“We have companies that are ready to invest now, and they need a process, so our timeline is tight. We want to have legislation and any regulatory changes, any pieces that need to be done, ready to go in the spring,” said Savage.

The panel is made up of former premier of the Northwest Territories Bob McLeod, executive director of the Nunavut Water Board Stephanie Autut, president and CEO of Lucara Diamond Corporation Eira Thomas, president and CEO of IAMGOLD Gordon Stothart, and Allison Rippin Armstrong, who has worked with government, industry and Indigenous organizations.

Part of the government’s strategy will include helping to improve data on mineral deposits in Alberta.

The UCP government has been touting its latest diversification efforts, including in the technology and innovation sector, but Alberta’s Opposition NDP has criticized those sector and business-specific investments as being a fraction of the NDP’s diversification plans.

Savage said the government is focused on investors and people looking to set up business in Alberta. “Those are the people that we’re talking to,” said Savage.

Under the Progressive Conservative government, Alberta Energy commissioned a Mines and Minerals Strategy in 2002, but “then it just stood still,” said Savage, adding the UCP wants to allow affected communities to contribute so projects could move forward while protecting the environment.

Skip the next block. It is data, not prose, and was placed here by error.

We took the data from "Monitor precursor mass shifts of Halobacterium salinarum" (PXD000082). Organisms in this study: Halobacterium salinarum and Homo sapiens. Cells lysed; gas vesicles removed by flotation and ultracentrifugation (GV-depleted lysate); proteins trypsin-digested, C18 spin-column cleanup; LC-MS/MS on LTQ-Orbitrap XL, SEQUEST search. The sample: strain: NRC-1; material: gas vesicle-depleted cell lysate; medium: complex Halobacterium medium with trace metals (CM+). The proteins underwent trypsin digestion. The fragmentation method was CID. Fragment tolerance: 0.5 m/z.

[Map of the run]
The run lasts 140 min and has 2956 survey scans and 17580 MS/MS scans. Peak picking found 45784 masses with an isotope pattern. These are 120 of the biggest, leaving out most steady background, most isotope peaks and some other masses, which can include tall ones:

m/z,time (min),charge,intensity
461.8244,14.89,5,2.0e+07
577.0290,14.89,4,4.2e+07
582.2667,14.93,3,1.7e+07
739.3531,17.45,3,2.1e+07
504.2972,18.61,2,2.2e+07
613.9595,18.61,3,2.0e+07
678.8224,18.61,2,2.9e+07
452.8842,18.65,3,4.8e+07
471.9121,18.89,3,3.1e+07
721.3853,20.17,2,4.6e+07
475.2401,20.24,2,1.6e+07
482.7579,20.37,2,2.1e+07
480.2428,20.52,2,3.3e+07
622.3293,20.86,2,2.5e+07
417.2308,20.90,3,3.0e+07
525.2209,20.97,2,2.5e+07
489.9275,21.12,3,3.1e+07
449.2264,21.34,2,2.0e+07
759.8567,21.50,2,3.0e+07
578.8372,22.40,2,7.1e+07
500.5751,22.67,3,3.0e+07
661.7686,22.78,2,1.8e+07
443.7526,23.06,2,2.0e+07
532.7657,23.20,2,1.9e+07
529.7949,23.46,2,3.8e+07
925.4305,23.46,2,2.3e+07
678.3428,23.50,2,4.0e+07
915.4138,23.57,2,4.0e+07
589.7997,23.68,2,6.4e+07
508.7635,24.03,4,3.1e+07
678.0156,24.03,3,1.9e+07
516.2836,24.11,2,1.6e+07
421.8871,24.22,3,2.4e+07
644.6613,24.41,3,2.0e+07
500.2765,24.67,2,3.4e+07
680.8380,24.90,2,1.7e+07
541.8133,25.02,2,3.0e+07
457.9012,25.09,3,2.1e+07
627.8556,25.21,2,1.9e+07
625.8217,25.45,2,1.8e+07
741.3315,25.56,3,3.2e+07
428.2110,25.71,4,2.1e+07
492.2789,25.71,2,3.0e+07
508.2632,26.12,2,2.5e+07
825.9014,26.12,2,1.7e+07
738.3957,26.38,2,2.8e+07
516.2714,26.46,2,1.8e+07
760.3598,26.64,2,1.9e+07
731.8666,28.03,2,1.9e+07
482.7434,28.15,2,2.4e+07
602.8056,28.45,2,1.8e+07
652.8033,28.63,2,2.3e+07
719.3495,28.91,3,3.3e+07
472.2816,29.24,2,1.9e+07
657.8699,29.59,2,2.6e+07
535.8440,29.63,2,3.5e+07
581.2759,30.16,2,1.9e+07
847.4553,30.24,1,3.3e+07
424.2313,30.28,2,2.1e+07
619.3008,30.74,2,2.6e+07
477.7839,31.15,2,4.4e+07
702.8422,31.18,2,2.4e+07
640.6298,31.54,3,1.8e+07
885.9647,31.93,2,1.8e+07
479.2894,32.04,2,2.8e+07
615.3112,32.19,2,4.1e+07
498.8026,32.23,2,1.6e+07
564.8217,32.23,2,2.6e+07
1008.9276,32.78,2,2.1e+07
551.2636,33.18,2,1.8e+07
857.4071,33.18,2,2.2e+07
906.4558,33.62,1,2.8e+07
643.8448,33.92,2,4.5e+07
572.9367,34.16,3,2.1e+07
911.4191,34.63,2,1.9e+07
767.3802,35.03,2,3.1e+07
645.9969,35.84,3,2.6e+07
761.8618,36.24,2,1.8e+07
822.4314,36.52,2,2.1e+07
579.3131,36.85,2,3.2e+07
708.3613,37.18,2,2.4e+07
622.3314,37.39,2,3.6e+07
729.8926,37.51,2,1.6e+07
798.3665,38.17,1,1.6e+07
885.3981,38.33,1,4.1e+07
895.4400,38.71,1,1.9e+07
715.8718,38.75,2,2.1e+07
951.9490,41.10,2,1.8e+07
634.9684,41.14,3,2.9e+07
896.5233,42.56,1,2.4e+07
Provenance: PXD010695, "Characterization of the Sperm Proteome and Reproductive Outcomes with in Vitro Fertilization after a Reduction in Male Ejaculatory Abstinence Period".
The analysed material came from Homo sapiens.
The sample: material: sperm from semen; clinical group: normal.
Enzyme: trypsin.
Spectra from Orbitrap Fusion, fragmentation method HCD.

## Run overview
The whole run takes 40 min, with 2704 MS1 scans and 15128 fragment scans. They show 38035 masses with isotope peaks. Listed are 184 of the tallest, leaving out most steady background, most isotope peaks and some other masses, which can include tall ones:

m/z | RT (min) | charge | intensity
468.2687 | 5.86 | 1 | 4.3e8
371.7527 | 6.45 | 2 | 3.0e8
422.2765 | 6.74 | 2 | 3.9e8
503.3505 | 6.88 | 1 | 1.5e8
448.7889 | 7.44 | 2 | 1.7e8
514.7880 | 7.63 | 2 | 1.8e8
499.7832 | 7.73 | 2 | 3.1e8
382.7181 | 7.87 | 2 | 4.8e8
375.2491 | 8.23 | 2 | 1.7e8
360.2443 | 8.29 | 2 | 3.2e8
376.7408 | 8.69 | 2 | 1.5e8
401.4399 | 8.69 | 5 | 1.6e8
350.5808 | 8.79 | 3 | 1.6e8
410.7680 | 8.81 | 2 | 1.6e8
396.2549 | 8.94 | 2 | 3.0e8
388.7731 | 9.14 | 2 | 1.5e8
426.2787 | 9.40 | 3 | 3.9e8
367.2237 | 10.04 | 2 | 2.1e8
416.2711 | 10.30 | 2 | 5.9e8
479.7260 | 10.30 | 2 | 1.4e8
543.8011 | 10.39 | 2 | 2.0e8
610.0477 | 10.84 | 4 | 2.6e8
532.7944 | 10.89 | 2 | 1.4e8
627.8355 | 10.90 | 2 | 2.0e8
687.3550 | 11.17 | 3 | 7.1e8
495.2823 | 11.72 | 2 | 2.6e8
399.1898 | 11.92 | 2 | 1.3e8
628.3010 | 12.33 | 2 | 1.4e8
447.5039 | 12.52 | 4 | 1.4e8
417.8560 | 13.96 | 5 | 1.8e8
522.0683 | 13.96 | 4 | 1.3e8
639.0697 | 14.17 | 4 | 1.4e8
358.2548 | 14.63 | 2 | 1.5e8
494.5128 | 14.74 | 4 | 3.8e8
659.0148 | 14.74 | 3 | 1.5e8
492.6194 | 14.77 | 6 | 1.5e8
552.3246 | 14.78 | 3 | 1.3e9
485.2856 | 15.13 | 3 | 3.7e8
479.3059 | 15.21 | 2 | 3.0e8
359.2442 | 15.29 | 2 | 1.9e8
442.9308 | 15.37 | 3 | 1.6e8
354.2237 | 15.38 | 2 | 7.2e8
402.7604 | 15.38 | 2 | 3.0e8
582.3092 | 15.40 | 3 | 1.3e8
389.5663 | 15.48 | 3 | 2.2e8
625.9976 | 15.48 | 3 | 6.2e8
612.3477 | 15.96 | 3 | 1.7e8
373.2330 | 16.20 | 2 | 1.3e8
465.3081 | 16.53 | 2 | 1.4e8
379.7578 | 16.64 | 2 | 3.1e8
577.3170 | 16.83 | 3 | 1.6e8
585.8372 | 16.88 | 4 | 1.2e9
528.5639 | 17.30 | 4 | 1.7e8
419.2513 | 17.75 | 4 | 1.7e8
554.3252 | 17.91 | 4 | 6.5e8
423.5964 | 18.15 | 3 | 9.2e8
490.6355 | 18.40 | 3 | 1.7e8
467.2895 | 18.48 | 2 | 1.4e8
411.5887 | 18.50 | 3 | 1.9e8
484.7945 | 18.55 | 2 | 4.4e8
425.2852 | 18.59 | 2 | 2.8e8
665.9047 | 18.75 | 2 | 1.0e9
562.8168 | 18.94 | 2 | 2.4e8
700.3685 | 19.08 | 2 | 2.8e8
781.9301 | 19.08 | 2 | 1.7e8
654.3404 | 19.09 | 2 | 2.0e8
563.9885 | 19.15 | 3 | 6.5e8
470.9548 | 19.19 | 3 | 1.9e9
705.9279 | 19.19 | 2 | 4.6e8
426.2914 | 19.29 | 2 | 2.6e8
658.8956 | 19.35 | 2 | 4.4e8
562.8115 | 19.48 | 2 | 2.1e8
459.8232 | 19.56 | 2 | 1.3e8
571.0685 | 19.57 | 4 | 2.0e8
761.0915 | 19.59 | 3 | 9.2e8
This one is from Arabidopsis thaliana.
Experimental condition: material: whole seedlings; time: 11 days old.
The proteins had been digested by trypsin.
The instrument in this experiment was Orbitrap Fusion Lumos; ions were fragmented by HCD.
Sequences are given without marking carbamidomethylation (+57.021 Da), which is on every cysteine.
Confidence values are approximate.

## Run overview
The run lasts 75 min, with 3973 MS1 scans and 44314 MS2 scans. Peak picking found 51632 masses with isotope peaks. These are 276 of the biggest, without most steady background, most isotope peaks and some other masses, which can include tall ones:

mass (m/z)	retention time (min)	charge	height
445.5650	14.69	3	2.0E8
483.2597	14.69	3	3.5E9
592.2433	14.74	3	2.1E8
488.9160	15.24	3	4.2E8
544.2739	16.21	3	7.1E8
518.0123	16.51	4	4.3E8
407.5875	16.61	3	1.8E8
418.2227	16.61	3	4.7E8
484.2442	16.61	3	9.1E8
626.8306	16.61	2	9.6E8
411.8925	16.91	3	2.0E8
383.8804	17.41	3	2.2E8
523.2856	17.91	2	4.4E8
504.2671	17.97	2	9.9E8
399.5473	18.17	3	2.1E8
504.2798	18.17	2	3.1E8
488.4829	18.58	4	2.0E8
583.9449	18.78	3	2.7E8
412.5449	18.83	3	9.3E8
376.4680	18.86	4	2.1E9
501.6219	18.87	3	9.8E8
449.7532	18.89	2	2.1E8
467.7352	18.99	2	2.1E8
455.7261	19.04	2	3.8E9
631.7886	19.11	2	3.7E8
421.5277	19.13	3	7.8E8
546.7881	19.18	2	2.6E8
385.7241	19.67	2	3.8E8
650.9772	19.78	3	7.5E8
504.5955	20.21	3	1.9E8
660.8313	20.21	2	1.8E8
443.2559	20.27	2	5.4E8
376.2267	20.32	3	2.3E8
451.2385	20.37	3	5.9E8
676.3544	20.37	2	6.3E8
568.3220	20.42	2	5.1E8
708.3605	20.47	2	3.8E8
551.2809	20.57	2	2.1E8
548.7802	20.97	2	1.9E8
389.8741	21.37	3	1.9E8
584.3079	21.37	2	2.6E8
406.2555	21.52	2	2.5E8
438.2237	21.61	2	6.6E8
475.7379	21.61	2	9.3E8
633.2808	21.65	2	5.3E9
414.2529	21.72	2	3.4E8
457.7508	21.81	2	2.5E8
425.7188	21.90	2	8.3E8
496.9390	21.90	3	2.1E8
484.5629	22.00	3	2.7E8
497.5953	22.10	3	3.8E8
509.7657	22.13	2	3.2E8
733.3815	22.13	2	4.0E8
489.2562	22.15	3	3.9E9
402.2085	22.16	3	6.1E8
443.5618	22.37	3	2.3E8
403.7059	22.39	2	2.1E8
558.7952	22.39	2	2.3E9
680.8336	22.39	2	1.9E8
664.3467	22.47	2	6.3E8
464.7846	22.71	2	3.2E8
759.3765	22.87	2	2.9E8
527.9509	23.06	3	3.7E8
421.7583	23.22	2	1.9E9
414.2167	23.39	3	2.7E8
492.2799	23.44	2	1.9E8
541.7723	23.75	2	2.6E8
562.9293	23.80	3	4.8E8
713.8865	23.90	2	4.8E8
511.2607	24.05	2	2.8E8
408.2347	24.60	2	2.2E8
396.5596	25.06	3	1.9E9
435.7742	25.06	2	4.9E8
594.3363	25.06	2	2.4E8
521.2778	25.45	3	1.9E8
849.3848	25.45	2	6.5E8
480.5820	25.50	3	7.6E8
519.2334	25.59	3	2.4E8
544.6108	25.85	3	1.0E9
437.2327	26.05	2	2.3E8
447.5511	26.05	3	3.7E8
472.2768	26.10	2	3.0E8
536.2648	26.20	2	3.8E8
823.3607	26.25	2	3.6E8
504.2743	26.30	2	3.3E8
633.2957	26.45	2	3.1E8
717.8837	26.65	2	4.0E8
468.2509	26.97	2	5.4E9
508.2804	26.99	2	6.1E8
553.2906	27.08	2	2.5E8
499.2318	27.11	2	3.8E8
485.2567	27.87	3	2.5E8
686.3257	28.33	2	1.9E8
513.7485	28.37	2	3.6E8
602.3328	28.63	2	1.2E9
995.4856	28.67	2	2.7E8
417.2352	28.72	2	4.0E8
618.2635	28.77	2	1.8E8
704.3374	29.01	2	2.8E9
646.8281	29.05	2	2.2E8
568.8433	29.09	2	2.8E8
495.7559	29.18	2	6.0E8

Savage is expected to announce the Mine and Minerals strategy panel Wednesday morning with the CEO of Calgary-based business E3 Metals Corp, Chris Doornbos.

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China will boost investment in strategic industries: state planner – TheChronicleHerald.ca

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BEIJING (Reuters) – China said on Wednesday it will boost investment in strategic industries including core tech sectors such as 5G, artificial intelligence and chips.

China will accelerate development of new materials to ensure stable supply chains for aircraft, microelectronic manufacturing and deep-sea mining sectors, the National Development and Reform Commission (NDRC) said.

China will also speed development of vaccine innovation, diagnostic, testing reagents and antibody drugs, the NDRC said.

(Reporting By Ryan Woo and Lusha Zhang; Editing by Shri Navaratnam)